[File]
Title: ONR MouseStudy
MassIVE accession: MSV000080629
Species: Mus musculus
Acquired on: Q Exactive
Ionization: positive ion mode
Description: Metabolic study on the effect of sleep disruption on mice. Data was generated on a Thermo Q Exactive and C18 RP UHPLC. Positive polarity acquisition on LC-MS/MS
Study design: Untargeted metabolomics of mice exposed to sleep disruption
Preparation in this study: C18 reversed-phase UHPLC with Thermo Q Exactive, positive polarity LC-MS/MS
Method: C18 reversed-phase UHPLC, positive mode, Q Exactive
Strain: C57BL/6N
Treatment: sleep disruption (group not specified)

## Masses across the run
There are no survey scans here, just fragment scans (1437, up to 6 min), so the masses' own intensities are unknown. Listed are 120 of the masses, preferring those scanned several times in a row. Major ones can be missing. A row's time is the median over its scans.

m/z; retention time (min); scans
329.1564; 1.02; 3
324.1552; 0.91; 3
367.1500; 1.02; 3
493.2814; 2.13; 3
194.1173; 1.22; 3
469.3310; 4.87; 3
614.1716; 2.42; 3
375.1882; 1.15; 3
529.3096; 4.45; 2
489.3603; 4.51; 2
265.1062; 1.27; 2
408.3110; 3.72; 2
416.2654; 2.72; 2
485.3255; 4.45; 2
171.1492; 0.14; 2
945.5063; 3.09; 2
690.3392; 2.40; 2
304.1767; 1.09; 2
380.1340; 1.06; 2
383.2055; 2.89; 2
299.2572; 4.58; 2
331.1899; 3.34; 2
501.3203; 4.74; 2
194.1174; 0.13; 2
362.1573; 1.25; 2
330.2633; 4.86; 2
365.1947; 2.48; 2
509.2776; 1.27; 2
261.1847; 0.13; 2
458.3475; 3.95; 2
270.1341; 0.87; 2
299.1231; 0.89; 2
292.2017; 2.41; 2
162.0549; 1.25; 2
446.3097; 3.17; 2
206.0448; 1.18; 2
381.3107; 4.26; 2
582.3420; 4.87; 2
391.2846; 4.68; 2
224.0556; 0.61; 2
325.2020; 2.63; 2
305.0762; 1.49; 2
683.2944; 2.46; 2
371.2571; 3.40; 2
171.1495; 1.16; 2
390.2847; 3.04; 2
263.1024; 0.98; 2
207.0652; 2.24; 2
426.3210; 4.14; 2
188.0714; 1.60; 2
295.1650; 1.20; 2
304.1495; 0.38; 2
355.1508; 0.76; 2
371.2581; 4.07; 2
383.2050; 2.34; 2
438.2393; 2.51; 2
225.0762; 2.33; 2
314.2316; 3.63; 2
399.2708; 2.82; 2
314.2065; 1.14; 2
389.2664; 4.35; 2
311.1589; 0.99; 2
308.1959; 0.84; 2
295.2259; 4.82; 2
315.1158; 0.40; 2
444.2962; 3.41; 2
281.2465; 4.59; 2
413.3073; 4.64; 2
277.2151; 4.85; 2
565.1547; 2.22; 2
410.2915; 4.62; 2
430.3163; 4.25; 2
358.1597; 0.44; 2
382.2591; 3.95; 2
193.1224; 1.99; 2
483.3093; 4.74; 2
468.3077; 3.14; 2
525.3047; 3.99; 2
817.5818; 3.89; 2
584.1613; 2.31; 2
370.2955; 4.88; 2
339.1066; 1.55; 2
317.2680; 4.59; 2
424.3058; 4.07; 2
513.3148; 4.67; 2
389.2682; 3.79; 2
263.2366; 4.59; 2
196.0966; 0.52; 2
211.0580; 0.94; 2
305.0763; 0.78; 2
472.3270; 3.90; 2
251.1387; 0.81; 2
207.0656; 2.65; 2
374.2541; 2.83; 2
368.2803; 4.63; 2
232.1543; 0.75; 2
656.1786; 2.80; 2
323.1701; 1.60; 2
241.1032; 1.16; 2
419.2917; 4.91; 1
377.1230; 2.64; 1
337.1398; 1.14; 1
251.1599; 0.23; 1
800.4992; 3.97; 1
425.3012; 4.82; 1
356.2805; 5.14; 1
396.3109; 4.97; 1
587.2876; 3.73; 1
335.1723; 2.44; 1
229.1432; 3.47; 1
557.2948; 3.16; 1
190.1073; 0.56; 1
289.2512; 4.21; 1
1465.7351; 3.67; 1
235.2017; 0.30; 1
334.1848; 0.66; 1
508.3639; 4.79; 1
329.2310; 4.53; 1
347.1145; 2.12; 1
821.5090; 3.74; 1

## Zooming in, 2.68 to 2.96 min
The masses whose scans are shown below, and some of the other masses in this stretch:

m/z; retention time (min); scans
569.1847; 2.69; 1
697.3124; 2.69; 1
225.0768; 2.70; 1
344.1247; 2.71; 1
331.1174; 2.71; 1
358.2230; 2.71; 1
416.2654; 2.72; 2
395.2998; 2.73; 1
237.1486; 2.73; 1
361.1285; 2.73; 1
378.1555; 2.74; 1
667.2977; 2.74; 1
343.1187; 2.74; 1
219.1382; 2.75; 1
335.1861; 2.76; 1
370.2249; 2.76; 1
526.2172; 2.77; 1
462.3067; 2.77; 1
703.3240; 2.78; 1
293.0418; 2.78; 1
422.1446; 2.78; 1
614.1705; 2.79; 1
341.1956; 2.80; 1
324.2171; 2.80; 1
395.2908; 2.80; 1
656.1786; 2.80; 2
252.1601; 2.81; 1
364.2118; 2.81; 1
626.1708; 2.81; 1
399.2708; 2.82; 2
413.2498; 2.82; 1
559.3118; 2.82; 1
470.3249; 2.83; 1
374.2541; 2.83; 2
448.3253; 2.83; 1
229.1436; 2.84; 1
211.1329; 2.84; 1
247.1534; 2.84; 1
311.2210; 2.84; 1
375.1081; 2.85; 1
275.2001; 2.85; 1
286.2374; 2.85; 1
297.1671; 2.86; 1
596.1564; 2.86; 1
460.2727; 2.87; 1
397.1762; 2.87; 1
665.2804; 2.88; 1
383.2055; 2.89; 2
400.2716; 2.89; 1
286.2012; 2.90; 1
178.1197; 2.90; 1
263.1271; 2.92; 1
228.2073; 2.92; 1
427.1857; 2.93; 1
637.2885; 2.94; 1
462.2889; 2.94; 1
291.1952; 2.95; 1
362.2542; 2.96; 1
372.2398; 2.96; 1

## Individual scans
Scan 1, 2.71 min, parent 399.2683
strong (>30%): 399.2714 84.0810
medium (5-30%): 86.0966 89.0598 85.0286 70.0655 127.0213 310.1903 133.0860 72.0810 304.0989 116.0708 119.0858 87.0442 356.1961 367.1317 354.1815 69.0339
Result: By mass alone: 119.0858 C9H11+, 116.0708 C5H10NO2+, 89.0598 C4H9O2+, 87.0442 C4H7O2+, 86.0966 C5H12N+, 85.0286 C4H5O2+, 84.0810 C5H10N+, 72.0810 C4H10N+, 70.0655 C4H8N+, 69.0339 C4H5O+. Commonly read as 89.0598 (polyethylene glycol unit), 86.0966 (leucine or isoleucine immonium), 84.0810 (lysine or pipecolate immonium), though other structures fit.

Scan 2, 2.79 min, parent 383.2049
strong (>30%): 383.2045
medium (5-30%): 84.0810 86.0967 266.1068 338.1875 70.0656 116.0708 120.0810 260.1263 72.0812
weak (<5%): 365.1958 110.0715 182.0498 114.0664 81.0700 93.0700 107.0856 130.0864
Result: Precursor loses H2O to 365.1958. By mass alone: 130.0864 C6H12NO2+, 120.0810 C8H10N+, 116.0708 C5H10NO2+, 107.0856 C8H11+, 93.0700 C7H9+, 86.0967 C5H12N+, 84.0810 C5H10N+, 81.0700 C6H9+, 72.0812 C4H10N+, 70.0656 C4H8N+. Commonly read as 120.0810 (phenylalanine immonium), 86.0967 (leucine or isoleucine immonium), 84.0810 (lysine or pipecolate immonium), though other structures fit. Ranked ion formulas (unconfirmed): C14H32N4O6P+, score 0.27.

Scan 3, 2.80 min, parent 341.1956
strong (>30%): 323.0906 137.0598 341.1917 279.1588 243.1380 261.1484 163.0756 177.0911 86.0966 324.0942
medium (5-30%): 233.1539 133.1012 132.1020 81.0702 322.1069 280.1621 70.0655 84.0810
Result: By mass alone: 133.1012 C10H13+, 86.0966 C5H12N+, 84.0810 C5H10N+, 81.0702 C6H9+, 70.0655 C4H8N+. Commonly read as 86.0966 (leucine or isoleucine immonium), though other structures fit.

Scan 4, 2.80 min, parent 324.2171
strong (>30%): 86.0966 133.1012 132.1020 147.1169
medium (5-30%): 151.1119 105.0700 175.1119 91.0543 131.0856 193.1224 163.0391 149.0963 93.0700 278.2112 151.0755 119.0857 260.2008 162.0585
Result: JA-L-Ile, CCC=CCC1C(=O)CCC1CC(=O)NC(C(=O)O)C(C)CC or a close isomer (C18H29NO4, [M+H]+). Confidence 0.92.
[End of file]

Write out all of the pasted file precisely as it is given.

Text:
Title: ONR MouseStudy
MassIVE accession: MSV000080629
Species: Mus musculus
Acquired on: Q Exactive
Ionization: positive ion mode
Description: Metabolic study on the effect of sleep disruption on mice. Data was generated on a Thermo Q Exactive and C18 RP UHPLC. Positive polarity acquisition on LC-MS/MS
Study design: Untargeted metabolomics of mice exposed to sleep disruption
Preparation in this study: C18 reversed-phase UHPLC with Thermo Q Exactive, positive polarity LC-MS/MS
Method: C18 reversed-phase UHPLC, positive mode, Q Exactive
Strain: C57BL/6N
Treatment: sleep disruption (group not specified)

## Masses across the run
There are no survey scans here, just fragment scans (1437, up to 6 min), so the masses' own intensities are unknown. Listed are 120 of the masses, preferring those scanned several times in a row. Major ones can be missing. A row's time is the median over its scans.

m/z; retention time (min); scans
329.1564; 1.02; 3
324.1552; 0.91; 3
367.1500; 1.02; 3
493.2814; 2.13; 3
194.1173; 1.22; 3
469.3310; 4.87; 3
614.1716; 2.42; 3
375.1882; 1.15; 3
529.3096; 4.45; 2
489.3603; 4.51; 2
265.1062; 1.27; 2
408.3110; 3.72; 2
416.2654; 2.72; 2
485.3255; 4.45; 2
171.1492; 0.14; 2
945.5063; 3.09; 2
690.3392; 2.40; 2
304.1767; 1.09; 2
380.1340; 1.06; 2
383.2055; 2.89; 2
299.2572; 4.58; 2
331.1899; 3.34; 2
501.3203; 4.74; 2
194.1174; 0.13; 2
362.1573; 1.25; 2
330.2633; 4.86; 2
365.1947; 2.48; 2
509.2776; 1.27; 2
261.1847; 0.13; 2
458.3475; 3.95; 2
270.1341; 0.87; 2
299.1231; 0.89; 2
292.2017; 2.41; 2
162.0549; 1.25; 2
446.3097; 3.17; 2
206.0448; 1.18; 2
381.3107; 4.26; 2
582.3420; 4.87; 2
391.2846; 4.68; 2
224.0556; 0.61; 2
325.2020; 2.63; 2
305.0762; 1.49; 2
683.2944; 2.46; 2
371.2571; 3.40; 2
171.1495; 1.16; 2
390.2847; 3.04; 2
263.1024; 0.98; 2
207.0652; 2.24; 2
426.3210; 4.14; 2
188.0714; 1.60; 2
295.1650; 1.20; 2
304.1495; 0.38; 2
355.1508; 0.76; 2
371.2581; 4.07; 2
383.2050; 2.34; 2
438.2393; 2.51; 2
225.0762; 2.33; 2
314.2316; 3.63; 2
399.2708; 2.82; 2
314.2065; 1.14; 2
389.2664; 4.35; 2
311.1589; 0.99; 2
308.1959; 0.84; 2
295.2259; 4.82; 2
315.1158; 0.40; 2
444.2962; 3.41; 2
281.2465; 4.59; 2
413.3073; 4.64; 2
277.2151; 4.85; 2
565.1547; 2.22; 2
410.2915; 4.62; 2
430.3163; 4.25; 2
358.1597; 0.44; 2
382.2591; 3.95; 2
193.1224; 1.99; 2
483.3093; 4.74; 2
468.3077; 3.14; 2
525.3047; 3.99; 2
817.5818; 3.89; 2
584.1613; 2.31; 2
370.2955; 4.88; 2
339.1066; 1.55; 2
317.2680; 4.59; 2
424.3058; 4.07; 2
513.3148; 4.67; 2
389.2682; 3.79; 2
263.2366; 4.59; 2
196.0966; 0.52; 2
211.0580; 0.94; 2
305.0763; 0.78; 2
472.3270; 3.90; 2
251.1387; 0.81; 2
207.0656; 2.65; 2
374.2541; 2.83; 2
368.2803; 4.63; 2
232.1543; 0.75; 2
656.1786; 2.80; 2
323.1701; 1.60; 2
241.1032; 1.16; 2
419.2917; 4.91; 1
377.1230; 2.64; 1
337.1398; 1.14; 1
251.1599; 0.23; 1
800.4992; 3.97; 1
425.3012; 4.82; 1
356.2805; 5.14; 1
396.3109; 4.97; 1
587.2876; 3.73; 1
335.1723; 2.44; 1
229.1432; 3.47; 1
557.2948; 3.16; 1
190.1073; 0.56; 1
289.2512; 4.21; 1
1465.7351; 3.67; 1
235.2017; 0.30; 1
334.1848; 0.66; 1
508.3639; 4.79; 1
329.2310; 4.53; 1
347.1145; 2.12; 1
821.5090; 3.74; 1

## Zooming in, 2.68 to 2.96 min
The masses whose scans are shown below, and some of the other masses in this stretch:

m/z; retention time (min); scans
569.1847; 2.69; 1
697.3124; 2.69; 1
225.0768; 2.70; 1
344.1247; 2.71; 1
331.1174; 2.71; 1
358.2230; 2.71; 1
416.2654; 2.72; 2
395.2998; 2.73; 1
237.1486; 2.73; 1
361.1285; 2.73; 1
378.1555; 2.74; 1
667.2977; 2.74; 1
343.1187; 2.74; 1
219.1382; 2.75; 1
335.1861; 2.76; 1
370.2249; 2.76; 1
526.2172; 2.77; 1
462.3067; 2.77; 1
703.3240; 2.78; 1
293.0418; 2.78; 1
422.1446; 2.78; 1
614.1705; 2.79; 1
341.1956; 2.80; 1
324.2171; 2.80; 1
395.2908; 2.80; 1
656.1786; 2.80; 2
252.1601; 2.81; 1
364.2118; 2.81; 1
626.1708; 2.81; 1
399.2708; 2.82; 2
413.2498; 2.82; 1
559.3118; 2.82; 1
470.3249; 2.83; 1
374.2541; 2.83; 2
448.3253; 2.83; 1
229.1436; 2.84; 1
211.1329; 2.84; 1
247.1534; 2.84; 1
311.2210; 2.84; 1
375.1081; 2.85; 1
275.2001; 2.85; 1
286.2374; 2.85; 1
297.1671; 2.86; 1
596.1564; 2.86; 1
460.2727; 2.87; 1
397.1762; 2.87; 1
665.2804; 2.88; 1
383.2055; 2.89; 2
400.2716; 2.89; 1
286.2012; 2.90; 1
178.1197; 2.90; 1
263.1271; 2.92; 1
228.2073; 2.92; 1
427.1857; 2.93; 1
637.2885; 2.94; 1
462.2889; 2.94; 1
291.1952; 2.95; 1
362.2542; 2.96; 1
372.2398; 2.96; 1

## Individual scans
Scan 1, 2.71 min, parent 399.2683
strong (>30%): 399.2714 84.0810
medium (5-30%): 86.0966 89.0598 85.0286 70.0655 127.0213 310.1903 133.0860 72.0810 304.0989 116.0708 119.0858 87.0442 356.1961 367.1317 354.1815 69.0339
Result: By mass alone: 119.0858 C9H11+, 116.0708 C5H10NO2+, 89.0598 C4H9O2+, 87.0442 C4H7O2+, 86.0966 C5H12N+, 85.0286 C4H5O2+, 84.0810 C5H10N+, 72.0810 C4H10N+, 70.0655 C4H8N+, 69.0339 C4H5O+. Commonly read as 89.0598 (polyethylene glycol unit), 86.0966 (leucine or isoleucine immonium), 84.0810 (lysine or pipecolate immonium), though other structures fit.

Scan 2, 2.79 min, parent 383.2049
strong (>30%): 383.2045
medium (5-30%): 84.0810 86.0967 266.1068 338.1875 70.0656 116.0708 120.0810 260.1263 72.0812
weak (<5%): 365.1958 110.0715 182.0498 114.0664 81.0700 93.0700 107.0856 130.0864
Result: Precursor loses H2O to 365.1958. By mass alone: 130.0864 C6H12NO2+, 120.0810 C8H10N+, 116.0708 C5H10NO2+, 107.0856 C8H11+, 93.0700 C7H9+, 86.0967 C5H12N+, 84.0810 C5H10N+, 81.0700 C6H9+, 72.0812 C4H10N+, 70.0656 C4H8N+. Commonly read as 120.0810 (phenylalanine immonium), 86.0967 (leucine or isoleucine immonium), 84.0810 (lysine or pipecolate immonium), though other structures fit. Ranked ion formulas (unconfirmed): C14H32N4O6P+, score 0.27.

Scan 3, 2.80 min, parent 341.1956
strong (>30%): 323.0906 137.0598 341.1917 279.1588 243.1380 261.1484 163.0756 177.0911 86.0966 324.0942
medium (5-30%): 233.1539 133.1012 132.1020 81.0702 322.1069 280.1621 70.0655 84.0810
Result: By mass alone: 133.1012 C10H13+, 86.0966 C5H12N+, 84.0810 C5H10N+, 81.0702 C6H9+, 70.0655 C4H8N+. Commonly read as 86.0966 (leucine or isoleucine immonium), though other structures fit.

Scan 4, 2.80 min, parent 324.2171
strong (>30%): 86.0966 133.1012 132.1020 147.1169
medium (5-30%): 151.1119 105.0700 175.1119 91.0543 131.0856 193.1224 163.0391 149.0963 93.0700 278.2112 151.0755 119.0857 260.2008 162.0585
Result: JA-L-Ile, CCC=CCC1C(=O)CCC1CC(=O)NC(C(=O)O)C(C)CC or a close isomer (C18H29NO4, [M+H]+). Confidence 0.92.